kanarinka | MIT Center for Civic Media

Recent blog posts by kanarinka

City Science: The Office of New Urban Mechanics speaks at MIT

The Changing Places group runs the City Science lecture series. Today they are hosting Nigel Jacob (Co-Chair), Chris Osgood (Co-Chair), and Michael Evans (Developer) from the Office of New Urban Mechanics for the City of Boston.

The Detroit Geographic Expedition and Institute: A Case Study in Civic Mapping

Where Commuters Run Over Black Children

"We are new into your thing. We have never been there before; we never wanted to go before until some one of your people, Bill Bunge, whether you want him or not, was telling us about geography and what it could do for us. He showed that geography could be meaningful and it could be useful to our thing. We did not believe him. Then he brought out maps and we still did not believe him. 'What in the hell is a mountain doing in Detroit?' That is what we thought about it, all those funny little things geographers do. 

Out of all the stuff they were saying to us, we wondered how we could take a little bit out of all that 'bull' and make it useful."

- Gwendolyn Warren, Remarks at the Conference on the Geography of the Future, Bayfield, Ontario, October 18, 1970, as cited in Field Notes III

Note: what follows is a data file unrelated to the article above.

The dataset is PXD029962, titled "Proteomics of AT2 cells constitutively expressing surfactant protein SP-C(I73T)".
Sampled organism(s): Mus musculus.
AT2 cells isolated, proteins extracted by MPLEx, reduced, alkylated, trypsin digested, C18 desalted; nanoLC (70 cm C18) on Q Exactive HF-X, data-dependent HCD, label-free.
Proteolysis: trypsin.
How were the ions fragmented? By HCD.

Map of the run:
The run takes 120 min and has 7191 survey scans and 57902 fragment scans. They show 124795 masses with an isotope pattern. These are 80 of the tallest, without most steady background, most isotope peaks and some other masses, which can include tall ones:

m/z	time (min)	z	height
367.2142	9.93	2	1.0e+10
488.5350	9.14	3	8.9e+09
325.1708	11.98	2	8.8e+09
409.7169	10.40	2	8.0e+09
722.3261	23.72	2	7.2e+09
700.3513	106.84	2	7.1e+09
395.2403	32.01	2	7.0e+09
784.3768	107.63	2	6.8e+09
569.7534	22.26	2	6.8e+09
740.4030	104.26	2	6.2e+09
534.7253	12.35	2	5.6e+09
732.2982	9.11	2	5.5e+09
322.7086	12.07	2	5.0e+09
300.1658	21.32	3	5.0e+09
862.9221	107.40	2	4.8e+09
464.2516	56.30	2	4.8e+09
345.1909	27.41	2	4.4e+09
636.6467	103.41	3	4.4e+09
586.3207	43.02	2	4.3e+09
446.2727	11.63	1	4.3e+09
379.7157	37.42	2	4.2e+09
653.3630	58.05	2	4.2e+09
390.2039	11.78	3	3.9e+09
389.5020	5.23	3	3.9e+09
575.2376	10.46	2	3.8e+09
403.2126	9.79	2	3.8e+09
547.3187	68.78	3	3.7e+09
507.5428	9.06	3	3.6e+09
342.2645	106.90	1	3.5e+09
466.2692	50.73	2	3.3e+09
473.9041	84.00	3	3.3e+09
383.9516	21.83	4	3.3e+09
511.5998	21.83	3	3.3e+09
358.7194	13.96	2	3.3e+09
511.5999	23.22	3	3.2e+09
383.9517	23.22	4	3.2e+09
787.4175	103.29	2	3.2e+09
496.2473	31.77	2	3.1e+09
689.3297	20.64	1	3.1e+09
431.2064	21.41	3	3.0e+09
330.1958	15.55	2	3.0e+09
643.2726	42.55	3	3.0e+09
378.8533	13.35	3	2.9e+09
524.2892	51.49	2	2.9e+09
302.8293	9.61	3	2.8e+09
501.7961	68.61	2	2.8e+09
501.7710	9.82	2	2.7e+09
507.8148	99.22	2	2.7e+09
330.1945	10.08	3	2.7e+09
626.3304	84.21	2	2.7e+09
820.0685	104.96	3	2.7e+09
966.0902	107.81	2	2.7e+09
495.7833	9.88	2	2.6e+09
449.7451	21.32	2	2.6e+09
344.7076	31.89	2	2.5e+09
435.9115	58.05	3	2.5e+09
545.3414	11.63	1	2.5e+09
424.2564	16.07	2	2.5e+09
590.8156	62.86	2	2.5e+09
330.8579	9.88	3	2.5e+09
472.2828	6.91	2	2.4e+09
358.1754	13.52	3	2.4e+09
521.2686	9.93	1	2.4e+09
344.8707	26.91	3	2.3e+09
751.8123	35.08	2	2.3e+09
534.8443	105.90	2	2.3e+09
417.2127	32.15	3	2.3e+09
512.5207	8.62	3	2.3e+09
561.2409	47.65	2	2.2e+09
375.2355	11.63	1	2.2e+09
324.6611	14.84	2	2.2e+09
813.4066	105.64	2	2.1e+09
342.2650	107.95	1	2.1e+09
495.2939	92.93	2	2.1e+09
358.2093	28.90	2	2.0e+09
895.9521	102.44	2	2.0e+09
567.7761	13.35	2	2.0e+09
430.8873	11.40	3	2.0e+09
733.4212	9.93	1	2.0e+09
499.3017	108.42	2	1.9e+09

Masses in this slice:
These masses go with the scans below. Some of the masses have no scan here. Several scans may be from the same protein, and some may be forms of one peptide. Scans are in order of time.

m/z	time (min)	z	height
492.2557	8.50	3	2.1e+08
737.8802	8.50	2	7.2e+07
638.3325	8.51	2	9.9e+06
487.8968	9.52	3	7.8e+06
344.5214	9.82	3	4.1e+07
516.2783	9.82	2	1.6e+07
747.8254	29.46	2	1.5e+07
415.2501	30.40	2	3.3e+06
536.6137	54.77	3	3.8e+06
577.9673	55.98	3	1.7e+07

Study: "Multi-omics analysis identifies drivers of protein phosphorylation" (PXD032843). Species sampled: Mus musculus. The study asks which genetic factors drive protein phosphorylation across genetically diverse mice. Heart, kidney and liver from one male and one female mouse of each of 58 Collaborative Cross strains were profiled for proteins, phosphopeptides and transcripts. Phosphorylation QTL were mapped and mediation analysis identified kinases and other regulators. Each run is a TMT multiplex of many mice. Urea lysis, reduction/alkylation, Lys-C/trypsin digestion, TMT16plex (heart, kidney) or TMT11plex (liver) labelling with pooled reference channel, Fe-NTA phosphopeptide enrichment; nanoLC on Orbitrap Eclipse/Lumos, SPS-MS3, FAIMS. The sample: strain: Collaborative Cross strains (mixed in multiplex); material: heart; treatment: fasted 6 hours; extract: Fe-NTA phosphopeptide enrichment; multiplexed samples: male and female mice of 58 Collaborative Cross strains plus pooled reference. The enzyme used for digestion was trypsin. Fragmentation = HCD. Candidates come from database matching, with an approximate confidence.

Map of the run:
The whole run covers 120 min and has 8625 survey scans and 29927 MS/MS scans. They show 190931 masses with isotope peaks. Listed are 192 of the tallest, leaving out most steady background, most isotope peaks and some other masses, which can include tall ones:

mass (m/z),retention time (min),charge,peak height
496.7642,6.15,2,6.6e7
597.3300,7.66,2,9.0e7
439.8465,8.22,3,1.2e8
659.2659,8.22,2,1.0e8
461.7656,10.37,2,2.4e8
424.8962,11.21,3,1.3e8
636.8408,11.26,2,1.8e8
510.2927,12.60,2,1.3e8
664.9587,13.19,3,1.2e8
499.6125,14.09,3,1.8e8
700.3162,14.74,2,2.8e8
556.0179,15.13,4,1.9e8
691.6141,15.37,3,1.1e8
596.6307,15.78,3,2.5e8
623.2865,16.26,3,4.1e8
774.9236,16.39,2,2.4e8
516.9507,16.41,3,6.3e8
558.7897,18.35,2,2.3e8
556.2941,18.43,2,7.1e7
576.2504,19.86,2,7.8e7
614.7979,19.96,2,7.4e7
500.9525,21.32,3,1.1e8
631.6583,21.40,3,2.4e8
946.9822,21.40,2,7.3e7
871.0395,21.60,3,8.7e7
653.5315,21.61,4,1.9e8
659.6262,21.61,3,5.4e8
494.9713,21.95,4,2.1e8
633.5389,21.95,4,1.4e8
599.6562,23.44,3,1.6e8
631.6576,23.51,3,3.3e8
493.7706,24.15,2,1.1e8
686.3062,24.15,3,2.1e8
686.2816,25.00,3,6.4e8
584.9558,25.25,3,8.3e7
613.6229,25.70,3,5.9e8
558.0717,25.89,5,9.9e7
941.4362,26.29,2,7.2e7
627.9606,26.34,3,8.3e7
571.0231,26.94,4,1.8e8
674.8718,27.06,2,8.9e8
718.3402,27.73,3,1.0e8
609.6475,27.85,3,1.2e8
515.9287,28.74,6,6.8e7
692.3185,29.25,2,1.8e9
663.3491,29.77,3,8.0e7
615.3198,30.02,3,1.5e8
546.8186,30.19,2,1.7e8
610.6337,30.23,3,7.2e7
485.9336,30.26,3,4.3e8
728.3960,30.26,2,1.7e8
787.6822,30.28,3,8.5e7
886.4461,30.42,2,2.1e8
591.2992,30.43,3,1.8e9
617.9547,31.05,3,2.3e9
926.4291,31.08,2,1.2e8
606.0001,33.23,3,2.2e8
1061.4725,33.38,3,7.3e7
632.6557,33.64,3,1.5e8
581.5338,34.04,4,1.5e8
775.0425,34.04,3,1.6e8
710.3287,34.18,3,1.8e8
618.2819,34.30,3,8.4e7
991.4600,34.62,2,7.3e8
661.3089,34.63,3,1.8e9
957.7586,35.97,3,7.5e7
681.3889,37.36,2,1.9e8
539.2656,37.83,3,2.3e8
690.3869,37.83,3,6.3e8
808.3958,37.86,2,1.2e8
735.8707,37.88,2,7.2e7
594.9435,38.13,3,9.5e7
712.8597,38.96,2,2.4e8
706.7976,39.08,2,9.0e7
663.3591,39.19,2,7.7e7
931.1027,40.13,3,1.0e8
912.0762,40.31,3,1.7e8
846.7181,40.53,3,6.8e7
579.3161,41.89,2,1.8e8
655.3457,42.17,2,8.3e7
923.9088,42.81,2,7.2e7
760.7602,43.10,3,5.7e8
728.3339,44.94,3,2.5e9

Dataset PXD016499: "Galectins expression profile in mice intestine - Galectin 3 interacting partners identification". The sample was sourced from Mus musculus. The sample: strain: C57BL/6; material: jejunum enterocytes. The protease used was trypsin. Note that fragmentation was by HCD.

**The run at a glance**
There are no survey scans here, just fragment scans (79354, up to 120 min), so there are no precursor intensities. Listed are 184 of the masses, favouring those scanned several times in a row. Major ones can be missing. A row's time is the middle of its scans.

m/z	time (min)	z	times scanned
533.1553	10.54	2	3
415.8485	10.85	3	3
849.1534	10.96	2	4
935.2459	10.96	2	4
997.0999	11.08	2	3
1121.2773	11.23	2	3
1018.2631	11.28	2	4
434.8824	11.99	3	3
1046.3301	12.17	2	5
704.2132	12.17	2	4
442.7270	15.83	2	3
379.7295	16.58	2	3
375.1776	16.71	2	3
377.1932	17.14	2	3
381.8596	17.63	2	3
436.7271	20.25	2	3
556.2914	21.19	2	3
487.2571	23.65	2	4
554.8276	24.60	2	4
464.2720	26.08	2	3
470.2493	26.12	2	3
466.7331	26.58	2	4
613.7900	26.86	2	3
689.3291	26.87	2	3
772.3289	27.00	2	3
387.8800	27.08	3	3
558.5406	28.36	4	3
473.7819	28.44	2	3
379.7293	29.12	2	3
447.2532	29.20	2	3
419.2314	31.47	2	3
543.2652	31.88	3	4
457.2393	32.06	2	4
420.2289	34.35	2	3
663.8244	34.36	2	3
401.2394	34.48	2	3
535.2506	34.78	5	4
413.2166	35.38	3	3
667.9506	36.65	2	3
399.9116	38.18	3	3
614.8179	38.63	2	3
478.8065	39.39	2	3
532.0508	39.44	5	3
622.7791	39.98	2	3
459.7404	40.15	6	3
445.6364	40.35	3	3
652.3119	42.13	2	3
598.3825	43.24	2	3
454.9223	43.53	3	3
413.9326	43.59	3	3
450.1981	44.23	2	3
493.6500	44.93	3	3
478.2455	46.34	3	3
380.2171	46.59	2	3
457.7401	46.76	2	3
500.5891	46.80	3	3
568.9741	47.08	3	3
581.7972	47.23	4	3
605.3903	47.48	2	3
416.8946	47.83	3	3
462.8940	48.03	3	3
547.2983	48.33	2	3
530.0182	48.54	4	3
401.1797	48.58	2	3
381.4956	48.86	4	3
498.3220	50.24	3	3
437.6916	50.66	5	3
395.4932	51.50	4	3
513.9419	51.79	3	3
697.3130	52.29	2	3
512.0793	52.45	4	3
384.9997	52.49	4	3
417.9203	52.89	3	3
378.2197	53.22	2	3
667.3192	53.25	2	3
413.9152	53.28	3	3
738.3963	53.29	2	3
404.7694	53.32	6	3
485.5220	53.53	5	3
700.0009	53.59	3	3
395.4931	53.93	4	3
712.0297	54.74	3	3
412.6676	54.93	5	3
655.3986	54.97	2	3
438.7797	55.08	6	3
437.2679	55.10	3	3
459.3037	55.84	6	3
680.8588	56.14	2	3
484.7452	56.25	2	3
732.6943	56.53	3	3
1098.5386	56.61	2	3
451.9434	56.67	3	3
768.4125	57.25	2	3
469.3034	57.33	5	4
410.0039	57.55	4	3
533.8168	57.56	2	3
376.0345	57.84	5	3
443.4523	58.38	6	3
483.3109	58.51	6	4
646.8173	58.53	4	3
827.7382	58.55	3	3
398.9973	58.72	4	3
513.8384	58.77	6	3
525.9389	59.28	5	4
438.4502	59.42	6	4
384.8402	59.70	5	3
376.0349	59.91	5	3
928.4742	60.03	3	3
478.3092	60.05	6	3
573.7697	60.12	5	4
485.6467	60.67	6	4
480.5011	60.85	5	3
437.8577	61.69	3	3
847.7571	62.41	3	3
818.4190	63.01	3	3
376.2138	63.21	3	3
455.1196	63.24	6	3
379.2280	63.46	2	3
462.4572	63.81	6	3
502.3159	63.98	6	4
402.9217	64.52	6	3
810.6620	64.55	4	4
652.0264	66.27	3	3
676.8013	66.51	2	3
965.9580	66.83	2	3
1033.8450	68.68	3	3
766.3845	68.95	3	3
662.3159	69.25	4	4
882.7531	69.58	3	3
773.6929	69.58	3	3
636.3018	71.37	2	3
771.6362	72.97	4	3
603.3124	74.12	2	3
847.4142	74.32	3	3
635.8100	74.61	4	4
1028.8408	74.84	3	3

Mind the Map: Toward a Handbook for Journalists

by Luisa Beck and Catherine D’Ignazio, with suggestions from the Participatory News class

“What is it we want our maps to be now, if no longer a single authoritative view or the world?” 
- Brooke Gladstone, Host of NPR’s On the Media

How Close to Home? Crisis, Attention and Geographic Bias


 Boston Marathon Bombings, April 15, 2013                Lushan Earthquake, April 20, 2013  

                               (Credit: AFP/Getty Images, National Geographic)

A Critical Geography of the News Coverage of the Boston Marathon Bombings

By Catherine D'Ignazio and Luisa Beck

Counter Cartographies with Lize Mogel

VizThink by Willow Brugh

Artist and designer Lize Mogel came to the Center for Civic Media to discuss "Counter-cartography" a practice that uses maps and mapping to challenge the mainstream narrative of a site or history, from a political or activist perspective.